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Current Developments in the Commercial Divisions of the
New York State Courts by Schlam Stone & Dolan LLP
Posted: April 2, 2021

Court Grants Summary Judgment In Lieu of Complaint Based on Settlement Agreement

On March 17, 2021, Justice Borrok of the New York County Commercial Division issued a decision in Wilkins Media, LLC v. Oxigen Beverages, Inc., 2021 NY Slip Op. 30847(U), granting summary judgment in lieu of complaint based on a settlement agreement, explaining:

Pursuant to CPLR ยง 3213, a motion for summary judgment in lieu of complaint may only be granted when the action is based on an instrument for the payment of money. To meet its prima facie burden on such a motion, the plaintiff must prove that there was an unconditional promise to pay a sum certain and the defendant’s failure to pay. Once a prima facie showing is made, the defendant must present admissible evidence that raises a triable issue of fact to preclude liability.

The Plaintiff’s motion for summary judgment in lieu of complaint must be granted. The parties executed a binding contract for the payment of money, and the Defendants failed to pay or otherwise raise a material issue of fact. The Defendants’ argument that the parties agreed to an oral modification of the Settlement Agreement in June 2019 fails because the Settlement Agreement specifically states that any prior agreements between the parties were void and unenforceable. In fact, the Defendants confirmed that the Plaintiff could expect payment in full. For the avoidance of doubt, Jon Selame’s affidavit should not be disregarded. The omission of a certificate of conformity is a mere irregularity rather than a fatal defect that was corrected on reply and accepted nunc pro tunc. Thus, the Plaintiff’s motion for summary judgment in lieu of complaint is granted.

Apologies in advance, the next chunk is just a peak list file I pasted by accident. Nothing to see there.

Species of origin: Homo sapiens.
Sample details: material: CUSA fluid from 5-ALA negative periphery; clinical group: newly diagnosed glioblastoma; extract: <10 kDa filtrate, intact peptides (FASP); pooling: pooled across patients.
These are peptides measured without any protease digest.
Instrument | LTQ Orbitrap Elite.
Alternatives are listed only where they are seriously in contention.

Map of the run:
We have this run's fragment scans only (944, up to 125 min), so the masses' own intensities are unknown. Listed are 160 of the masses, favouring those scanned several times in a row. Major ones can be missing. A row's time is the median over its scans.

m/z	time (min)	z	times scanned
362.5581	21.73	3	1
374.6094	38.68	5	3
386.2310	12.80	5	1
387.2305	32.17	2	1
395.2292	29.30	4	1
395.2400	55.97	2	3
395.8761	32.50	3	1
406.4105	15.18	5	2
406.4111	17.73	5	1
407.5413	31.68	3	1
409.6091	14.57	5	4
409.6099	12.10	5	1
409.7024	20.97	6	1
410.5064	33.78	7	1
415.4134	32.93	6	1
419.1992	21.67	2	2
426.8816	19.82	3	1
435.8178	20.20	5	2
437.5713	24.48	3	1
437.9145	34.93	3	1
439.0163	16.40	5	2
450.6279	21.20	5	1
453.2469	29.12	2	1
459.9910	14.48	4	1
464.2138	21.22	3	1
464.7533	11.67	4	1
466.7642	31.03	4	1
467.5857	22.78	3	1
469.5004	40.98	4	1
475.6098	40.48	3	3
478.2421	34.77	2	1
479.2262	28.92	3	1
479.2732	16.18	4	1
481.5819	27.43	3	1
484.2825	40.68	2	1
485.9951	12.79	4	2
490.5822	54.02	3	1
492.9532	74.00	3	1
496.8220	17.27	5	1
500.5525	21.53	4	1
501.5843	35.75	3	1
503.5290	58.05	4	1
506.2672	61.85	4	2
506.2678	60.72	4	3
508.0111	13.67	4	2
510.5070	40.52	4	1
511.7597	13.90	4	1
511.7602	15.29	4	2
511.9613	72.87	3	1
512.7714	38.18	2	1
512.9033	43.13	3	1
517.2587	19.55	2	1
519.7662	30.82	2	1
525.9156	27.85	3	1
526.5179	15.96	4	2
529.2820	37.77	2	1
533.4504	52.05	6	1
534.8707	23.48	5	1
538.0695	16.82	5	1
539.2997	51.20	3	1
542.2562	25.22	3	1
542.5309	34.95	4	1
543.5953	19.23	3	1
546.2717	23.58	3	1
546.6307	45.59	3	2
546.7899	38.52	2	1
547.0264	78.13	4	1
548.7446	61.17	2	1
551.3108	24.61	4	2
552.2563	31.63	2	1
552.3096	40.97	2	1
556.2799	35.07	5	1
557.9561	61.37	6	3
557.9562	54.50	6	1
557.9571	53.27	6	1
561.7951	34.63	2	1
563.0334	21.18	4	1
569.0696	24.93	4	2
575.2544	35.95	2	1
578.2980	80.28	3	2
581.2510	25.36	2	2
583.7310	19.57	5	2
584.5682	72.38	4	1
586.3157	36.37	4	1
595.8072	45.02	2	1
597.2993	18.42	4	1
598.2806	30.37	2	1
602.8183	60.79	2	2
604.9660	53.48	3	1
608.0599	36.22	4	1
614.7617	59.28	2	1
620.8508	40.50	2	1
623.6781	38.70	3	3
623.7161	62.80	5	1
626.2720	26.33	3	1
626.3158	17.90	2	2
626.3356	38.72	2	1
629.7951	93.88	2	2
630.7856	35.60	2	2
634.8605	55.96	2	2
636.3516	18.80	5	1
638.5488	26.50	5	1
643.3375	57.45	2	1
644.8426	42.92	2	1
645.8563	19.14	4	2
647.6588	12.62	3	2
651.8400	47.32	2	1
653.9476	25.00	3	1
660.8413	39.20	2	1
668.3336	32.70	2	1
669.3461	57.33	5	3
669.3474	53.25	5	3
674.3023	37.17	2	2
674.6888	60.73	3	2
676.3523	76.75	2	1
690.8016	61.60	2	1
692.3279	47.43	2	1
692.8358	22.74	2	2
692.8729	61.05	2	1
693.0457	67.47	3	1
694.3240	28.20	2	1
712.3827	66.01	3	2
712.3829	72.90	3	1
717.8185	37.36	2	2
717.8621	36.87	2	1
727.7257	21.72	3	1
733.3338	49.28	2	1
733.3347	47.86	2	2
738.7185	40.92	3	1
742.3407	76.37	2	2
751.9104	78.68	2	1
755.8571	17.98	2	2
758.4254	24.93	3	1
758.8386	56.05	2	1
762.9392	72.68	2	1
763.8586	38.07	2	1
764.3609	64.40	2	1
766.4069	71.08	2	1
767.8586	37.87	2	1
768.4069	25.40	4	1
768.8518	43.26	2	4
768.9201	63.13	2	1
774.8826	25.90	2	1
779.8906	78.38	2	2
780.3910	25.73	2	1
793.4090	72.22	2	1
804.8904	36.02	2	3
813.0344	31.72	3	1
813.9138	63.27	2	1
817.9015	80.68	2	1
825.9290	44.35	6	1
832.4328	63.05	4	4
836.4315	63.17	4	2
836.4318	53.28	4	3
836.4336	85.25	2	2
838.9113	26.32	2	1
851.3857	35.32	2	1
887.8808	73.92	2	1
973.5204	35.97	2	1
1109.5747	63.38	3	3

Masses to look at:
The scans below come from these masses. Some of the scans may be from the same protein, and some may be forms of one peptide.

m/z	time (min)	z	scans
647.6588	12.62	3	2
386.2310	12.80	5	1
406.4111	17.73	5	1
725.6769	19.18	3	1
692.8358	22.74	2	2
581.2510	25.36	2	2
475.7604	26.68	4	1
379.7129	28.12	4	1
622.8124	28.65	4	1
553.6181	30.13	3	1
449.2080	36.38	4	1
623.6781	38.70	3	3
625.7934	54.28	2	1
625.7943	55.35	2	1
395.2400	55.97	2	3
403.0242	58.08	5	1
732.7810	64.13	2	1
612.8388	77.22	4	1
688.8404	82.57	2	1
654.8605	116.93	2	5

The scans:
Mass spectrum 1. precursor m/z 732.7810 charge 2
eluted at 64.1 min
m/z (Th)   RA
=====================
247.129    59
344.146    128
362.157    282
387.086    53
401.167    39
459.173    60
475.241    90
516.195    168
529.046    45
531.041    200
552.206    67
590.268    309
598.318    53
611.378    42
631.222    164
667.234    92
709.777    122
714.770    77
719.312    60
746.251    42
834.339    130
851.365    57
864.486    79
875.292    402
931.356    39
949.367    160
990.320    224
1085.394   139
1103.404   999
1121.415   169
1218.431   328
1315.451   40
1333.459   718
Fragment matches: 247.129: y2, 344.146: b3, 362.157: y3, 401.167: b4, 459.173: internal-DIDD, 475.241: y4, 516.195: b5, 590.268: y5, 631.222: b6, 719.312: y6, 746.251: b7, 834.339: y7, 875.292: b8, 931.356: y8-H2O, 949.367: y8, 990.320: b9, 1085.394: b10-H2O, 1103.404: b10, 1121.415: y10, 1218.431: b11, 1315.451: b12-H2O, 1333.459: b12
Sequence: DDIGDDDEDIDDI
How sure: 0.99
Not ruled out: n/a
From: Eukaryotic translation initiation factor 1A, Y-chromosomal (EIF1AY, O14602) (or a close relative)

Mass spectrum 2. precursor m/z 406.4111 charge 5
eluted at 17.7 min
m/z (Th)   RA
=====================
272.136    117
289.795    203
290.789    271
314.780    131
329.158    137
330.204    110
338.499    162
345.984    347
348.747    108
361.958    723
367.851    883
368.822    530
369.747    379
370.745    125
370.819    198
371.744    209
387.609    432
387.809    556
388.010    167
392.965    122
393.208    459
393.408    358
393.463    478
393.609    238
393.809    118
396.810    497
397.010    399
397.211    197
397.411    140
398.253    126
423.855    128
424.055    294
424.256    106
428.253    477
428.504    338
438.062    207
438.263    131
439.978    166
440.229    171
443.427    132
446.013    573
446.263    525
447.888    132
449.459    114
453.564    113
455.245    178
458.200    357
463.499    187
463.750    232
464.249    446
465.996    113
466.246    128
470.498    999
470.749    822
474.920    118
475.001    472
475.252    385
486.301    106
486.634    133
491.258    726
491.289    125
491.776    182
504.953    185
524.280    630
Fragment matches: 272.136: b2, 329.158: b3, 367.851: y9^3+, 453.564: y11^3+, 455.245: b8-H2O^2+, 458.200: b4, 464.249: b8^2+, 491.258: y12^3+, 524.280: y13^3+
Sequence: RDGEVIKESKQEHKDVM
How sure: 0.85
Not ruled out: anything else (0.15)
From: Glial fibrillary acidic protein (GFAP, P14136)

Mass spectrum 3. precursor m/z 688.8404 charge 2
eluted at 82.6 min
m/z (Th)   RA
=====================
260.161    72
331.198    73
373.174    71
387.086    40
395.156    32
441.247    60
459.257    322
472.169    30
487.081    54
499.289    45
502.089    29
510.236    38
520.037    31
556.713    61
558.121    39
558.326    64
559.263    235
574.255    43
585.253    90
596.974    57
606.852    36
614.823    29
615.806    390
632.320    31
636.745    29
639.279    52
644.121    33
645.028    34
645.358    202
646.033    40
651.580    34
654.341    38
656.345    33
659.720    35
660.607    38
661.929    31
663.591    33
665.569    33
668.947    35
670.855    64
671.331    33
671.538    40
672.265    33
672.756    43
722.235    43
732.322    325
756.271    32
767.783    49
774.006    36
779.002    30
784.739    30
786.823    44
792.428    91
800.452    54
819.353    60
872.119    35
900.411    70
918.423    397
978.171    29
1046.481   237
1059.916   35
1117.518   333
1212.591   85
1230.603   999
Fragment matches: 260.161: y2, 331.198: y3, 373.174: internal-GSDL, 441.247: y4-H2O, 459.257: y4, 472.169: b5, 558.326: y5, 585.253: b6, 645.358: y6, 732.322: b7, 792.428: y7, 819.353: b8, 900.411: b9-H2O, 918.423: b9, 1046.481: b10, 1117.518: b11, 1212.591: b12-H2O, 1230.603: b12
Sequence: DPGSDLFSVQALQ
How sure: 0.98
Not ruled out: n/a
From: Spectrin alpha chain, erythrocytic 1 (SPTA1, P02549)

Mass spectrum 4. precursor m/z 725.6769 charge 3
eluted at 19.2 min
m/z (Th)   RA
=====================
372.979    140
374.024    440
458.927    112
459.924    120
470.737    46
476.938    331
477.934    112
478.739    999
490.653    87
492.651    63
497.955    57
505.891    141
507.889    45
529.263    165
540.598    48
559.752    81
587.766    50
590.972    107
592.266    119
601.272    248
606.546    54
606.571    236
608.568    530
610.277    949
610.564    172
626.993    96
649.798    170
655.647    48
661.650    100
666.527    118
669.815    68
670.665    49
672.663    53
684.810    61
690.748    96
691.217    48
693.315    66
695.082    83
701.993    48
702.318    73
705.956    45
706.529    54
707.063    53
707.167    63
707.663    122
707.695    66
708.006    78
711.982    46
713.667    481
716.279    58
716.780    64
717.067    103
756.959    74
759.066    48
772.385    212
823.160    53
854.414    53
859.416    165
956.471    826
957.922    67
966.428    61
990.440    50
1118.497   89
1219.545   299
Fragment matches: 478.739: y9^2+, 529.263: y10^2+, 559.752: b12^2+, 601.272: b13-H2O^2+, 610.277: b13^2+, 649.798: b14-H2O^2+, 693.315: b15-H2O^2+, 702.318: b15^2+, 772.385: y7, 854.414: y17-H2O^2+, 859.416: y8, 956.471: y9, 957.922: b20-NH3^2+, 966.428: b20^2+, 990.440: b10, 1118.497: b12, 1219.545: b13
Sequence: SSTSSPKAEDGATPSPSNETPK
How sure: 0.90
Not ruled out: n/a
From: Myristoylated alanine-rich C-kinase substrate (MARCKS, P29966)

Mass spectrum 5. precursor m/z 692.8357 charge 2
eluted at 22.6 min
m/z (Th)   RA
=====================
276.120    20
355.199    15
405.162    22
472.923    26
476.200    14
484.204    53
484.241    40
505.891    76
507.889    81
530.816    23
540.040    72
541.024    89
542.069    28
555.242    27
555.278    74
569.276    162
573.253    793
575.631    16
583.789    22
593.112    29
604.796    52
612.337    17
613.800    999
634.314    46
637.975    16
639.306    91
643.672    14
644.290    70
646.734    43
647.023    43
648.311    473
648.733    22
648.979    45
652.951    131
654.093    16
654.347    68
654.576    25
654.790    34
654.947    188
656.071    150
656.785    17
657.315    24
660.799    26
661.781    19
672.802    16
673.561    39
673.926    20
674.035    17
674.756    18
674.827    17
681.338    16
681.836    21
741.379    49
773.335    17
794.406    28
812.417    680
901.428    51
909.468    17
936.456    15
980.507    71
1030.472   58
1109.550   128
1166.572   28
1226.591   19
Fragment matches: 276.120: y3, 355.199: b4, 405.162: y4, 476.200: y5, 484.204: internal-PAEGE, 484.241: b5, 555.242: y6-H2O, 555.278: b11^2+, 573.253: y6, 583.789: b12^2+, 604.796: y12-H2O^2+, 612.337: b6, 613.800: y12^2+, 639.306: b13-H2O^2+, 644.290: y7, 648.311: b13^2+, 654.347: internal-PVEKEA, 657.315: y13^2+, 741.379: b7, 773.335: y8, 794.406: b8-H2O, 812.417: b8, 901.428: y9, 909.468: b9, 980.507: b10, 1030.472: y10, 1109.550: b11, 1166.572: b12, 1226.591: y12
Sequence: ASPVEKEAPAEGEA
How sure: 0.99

(Internal quotations and citations omitted).

Cases in the Commercial Division of the New York courts usually involve a motion to dismiss at the outset and then a motion for summary judgment at the close of discovery, so such motions are a big part of our practice. The decision above is about a special procedure in New York for quickly resolving claims relating to unpaid notes or similar documents allowing the plaintiff to move for summary judgment at the beginning of an action. Contact Schlam Stone & Dolan partner John Lundin at jlundin@schlamstone.com if you or a client have questions about seeking or opposing a motion for pre-trial dismissal or judgment of a commercial lawsuit.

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